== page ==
The boom in online degree programs, from associate's degrees all the way through master's and doctoral programs, generally has been a significant boon to students: These programs allow for nontraditional students to work at either a traditional or accelerated pace, proceeding through lessons at a time that works for them without being deterred by family or work obligations. Despite the many benefits of these programs, they suffer from a pretty big misconception. Because they're online and require no traditional classroom attendance or interaction, many people assume that they're easier to complete and that the degree itself requires less hard work. That couldn't be further from the truth.
Online Programs Come with a Healthy Amount of Accountability
Take a look at any U.S. News and World Report ranking of today's best online programs, and it's clear that today's online students are working just as hard as their offline peers. They even earn the same prestigious degrees, with master's degree programs from a wide range of major state universities, Ivy League institutions, and everything in between. The way this works is simple: Students are given rigorous assignments, strict deadlines, and firm commitments that require class discussion, professor interaction, and general socialization throughout the course. Here's a look at the basics:
Many online courses require students to engage in an effective substitute for classroom discussion, termed the "discussion post." Professors make this post online, on a subject of their choosing, that relates to the text. Students provide an initial response to the prompt, and others can offer their take on each student's response. The result is an online discussion forum for the course's main topics, similar to any community forum found outside the academic setting. Students who miss this assignment do lose out on points, similar to how they would suffer if they did not enrich the discussion of a traditional classroom.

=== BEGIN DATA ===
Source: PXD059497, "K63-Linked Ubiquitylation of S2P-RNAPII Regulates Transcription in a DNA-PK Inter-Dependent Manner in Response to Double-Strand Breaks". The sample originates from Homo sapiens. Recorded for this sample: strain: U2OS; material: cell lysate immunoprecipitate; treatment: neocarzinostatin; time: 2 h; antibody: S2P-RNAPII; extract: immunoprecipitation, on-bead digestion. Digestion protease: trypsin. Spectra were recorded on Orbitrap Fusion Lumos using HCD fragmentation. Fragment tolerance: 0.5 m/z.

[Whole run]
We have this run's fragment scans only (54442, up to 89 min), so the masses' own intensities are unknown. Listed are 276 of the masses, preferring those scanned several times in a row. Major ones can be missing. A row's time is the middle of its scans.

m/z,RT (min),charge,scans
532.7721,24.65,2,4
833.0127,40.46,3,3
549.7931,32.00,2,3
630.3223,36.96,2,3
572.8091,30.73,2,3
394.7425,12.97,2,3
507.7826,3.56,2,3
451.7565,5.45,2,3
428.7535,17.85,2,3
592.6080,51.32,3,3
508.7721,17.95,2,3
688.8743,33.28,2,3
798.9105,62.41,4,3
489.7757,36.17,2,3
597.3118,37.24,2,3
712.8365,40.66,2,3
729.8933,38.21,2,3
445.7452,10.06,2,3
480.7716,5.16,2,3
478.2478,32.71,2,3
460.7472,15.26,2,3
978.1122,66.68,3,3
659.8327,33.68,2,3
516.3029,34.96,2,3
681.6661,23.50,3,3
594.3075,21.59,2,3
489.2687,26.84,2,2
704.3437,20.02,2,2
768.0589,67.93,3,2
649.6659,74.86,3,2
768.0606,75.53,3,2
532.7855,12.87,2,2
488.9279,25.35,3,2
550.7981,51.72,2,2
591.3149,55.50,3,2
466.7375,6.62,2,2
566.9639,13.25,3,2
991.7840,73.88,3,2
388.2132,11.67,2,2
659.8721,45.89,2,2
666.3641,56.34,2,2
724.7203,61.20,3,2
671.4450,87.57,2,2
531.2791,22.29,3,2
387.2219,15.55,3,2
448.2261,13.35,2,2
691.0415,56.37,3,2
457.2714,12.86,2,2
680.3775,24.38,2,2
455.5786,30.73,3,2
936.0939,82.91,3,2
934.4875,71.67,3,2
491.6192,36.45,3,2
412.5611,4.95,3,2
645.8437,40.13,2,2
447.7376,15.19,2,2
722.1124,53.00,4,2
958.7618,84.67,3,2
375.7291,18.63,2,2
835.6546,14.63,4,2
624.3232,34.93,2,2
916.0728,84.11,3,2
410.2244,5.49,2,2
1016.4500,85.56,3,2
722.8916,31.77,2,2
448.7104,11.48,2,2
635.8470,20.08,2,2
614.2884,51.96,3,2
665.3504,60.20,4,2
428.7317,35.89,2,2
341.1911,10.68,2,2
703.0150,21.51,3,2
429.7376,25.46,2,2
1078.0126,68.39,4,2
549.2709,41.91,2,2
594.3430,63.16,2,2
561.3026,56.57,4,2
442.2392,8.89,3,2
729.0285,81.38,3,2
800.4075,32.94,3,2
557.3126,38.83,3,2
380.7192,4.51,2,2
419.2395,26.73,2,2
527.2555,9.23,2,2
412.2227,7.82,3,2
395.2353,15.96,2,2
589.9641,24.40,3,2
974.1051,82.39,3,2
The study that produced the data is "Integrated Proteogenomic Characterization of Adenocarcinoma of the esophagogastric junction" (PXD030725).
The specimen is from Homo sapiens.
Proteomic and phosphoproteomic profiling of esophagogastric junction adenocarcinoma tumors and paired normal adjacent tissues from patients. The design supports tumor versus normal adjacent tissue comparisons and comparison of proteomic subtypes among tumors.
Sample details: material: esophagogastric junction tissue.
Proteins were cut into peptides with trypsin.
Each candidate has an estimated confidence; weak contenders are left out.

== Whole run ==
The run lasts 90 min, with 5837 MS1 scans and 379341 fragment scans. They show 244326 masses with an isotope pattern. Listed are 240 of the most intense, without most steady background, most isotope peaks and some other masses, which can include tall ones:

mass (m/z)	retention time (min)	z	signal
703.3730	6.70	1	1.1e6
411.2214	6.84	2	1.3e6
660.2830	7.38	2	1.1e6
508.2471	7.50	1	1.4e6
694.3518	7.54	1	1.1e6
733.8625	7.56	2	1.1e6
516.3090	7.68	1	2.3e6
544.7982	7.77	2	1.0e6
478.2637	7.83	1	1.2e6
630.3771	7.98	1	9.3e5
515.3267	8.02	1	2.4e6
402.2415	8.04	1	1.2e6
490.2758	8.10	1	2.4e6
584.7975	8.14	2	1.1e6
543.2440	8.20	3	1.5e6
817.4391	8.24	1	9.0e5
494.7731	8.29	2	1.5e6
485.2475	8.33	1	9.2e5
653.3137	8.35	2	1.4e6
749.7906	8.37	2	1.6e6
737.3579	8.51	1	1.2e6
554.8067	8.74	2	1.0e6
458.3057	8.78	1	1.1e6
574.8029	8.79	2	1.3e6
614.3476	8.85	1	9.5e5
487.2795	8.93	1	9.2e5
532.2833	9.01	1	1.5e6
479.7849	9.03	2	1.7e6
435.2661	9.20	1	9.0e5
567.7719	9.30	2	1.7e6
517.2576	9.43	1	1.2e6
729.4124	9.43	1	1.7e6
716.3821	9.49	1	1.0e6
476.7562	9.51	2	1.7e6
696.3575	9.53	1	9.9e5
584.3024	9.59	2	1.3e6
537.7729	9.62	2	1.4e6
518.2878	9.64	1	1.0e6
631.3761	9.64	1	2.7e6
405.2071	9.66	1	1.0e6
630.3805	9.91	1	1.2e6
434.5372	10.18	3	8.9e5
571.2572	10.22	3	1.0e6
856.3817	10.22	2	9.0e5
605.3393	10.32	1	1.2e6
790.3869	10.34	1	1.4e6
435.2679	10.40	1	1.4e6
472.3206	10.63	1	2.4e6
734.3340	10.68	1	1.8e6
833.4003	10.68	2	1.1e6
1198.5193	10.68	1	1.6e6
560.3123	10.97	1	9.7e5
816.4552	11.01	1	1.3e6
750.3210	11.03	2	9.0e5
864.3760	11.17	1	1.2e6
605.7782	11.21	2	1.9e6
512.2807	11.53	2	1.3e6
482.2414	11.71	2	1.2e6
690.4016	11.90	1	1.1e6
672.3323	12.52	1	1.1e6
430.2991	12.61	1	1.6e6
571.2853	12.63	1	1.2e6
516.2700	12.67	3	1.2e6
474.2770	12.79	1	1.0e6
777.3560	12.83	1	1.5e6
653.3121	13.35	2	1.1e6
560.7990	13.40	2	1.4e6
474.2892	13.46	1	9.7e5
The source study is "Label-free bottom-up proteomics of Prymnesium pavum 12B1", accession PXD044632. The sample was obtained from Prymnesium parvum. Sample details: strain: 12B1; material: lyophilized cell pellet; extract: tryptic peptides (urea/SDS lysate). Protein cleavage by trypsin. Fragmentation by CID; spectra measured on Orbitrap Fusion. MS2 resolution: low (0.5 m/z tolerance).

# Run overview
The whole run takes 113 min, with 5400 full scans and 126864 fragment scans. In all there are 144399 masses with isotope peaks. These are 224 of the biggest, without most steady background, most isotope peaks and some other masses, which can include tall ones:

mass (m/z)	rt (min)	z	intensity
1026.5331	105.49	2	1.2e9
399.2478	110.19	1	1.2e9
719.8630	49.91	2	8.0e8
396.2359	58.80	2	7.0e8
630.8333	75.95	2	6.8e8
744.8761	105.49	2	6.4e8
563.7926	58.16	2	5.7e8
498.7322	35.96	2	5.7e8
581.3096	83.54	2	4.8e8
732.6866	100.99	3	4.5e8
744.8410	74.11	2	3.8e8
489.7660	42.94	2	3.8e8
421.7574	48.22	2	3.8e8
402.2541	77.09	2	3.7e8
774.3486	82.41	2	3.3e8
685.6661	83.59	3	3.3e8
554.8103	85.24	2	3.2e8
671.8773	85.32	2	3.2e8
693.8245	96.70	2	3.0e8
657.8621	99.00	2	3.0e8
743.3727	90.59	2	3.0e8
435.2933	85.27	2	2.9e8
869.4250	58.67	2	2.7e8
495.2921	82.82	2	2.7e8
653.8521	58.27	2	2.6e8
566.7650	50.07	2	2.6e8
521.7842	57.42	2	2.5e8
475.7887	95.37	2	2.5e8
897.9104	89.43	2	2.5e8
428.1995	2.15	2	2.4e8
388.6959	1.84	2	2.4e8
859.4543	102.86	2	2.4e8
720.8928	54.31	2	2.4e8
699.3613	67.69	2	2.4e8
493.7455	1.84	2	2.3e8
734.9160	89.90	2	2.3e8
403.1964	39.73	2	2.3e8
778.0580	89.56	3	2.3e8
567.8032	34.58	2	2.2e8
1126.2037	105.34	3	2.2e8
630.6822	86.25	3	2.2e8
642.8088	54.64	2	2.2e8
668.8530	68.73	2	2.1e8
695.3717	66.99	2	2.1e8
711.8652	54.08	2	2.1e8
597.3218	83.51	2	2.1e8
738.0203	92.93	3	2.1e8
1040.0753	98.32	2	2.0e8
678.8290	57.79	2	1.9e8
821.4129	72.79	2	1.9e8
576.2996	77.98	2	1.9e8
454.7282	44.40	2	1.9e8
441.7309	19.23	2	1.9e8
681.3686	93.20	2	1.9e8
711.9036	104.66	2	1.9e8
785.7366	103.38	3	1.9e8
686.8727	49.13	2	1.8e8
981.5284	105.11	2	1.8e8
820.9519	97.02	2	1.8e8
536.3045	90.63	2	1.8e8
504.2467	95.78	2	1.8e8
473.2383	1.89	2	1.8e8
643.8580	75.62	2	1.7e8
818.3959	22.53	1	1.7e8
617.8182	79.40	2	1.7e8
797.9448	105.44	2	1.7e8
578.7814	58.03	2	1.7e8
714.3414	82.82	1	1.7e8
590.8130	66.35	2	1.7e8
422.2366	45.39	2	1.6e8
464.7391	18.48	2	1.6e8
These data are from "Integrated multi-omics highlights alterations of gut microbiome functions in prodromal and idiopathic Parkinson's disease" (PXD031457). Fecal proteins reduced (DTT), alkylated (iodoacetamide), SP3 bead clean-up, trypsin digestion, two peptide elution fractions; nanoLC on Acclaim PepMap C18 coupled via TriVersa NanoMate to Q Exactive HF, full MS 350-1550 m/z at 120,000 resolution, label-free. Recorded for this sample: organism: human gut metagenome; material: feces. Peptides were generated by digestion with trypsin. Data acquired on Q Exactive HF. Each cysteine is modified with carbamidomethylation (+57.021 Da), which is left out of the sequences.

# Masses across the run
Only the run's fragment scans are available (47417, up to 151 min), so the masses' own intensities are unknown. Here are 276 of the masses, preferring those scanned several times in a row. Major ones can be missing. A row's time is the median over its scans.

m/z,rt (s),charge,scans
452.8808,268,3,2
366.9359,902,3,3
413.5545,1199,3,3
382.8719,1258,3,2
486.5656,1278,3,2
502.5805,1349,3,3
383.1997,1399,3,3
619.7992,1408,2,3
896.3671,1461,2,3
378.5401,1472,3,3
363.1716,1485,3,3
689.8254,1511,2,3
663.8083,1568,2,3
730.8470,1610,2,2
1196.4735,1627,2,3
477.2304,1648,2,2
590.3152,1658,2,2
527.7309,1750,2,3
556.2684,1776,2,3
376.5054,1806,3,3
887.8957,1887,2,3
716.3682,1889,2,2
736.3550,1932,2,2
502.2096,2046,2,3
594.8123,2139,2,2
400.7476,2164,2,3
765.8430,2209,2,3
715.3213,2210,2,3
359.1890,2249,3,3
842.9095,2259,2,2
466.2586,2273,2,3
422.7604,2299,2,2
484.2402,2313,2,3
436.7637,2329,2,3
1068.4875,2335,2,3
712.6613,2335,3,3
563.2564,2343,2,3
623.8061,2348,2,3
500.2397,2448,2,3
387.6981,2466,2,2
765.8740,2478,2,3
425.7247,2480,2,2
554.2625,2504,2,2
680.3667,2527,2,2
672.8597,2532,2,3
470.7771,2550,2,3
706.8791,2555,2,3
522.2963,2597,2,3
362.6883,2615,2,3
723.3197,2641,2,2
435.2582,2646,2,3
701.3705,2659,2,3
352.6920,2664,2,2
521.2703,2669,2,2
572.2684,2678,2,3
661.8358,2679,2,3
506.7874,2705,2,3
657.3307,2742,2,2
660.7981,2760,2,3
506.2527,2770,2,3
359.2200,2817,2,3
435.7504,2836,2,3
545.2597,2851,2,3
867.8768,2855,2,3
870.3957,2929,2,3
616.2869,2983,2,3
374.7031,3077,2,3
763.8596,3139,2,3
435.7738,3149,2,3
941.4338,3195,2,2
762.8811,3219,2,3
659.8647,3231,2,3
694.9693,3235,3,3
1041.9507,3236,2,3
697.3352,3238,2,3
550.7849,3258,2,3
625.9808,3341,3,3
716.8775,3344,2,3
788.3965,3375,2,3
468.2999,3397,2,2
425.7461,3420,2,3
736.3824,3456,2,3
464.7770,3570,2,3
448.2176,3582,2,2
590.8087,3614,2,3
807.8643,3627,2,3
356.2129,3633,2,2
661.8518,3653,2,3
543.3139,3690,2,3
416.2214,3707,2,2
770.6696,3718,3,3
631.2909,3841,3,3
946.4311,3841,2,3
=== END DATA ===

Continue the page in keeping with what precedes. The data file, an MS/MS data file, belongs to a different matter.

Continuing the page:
Professors may be teaching nontraditional students, but they enforce very traditional syllabi, assignments, and deadlines for the entire class. Since everything online can be strict controlled by timers, scripts, and upload forms, students are given a date and time to submit each assignment due. If they miss out on turning in their paper or other assignment, they'll suffer the same consequences as students in traditional classrooms. Lost points, or incomplete courses, can certainly result.
Students in some online programs actually have to schedule "presentations" and work within a group to present their ideas to a professor. This is all done by web-based videoconferencing solutions, and it presents a great substitute for presenting a project to the entire class in an offline program. Students who don't contribute to the group, or those who don't take part in the presentation, will see their grades suffer as a result.
Academic Rigor is the Same Across All Degree Programs
Online degree programs are offered by community colleges, public university, and Ivy League schools. They're all designed to be an effective, online recreation of the classroom environment. That means group projects, individual papers and exams, and strict enforcement of deadlines for each. Students are put to the test, and only those who work hard throughout the program are awarded the master's degree they seek.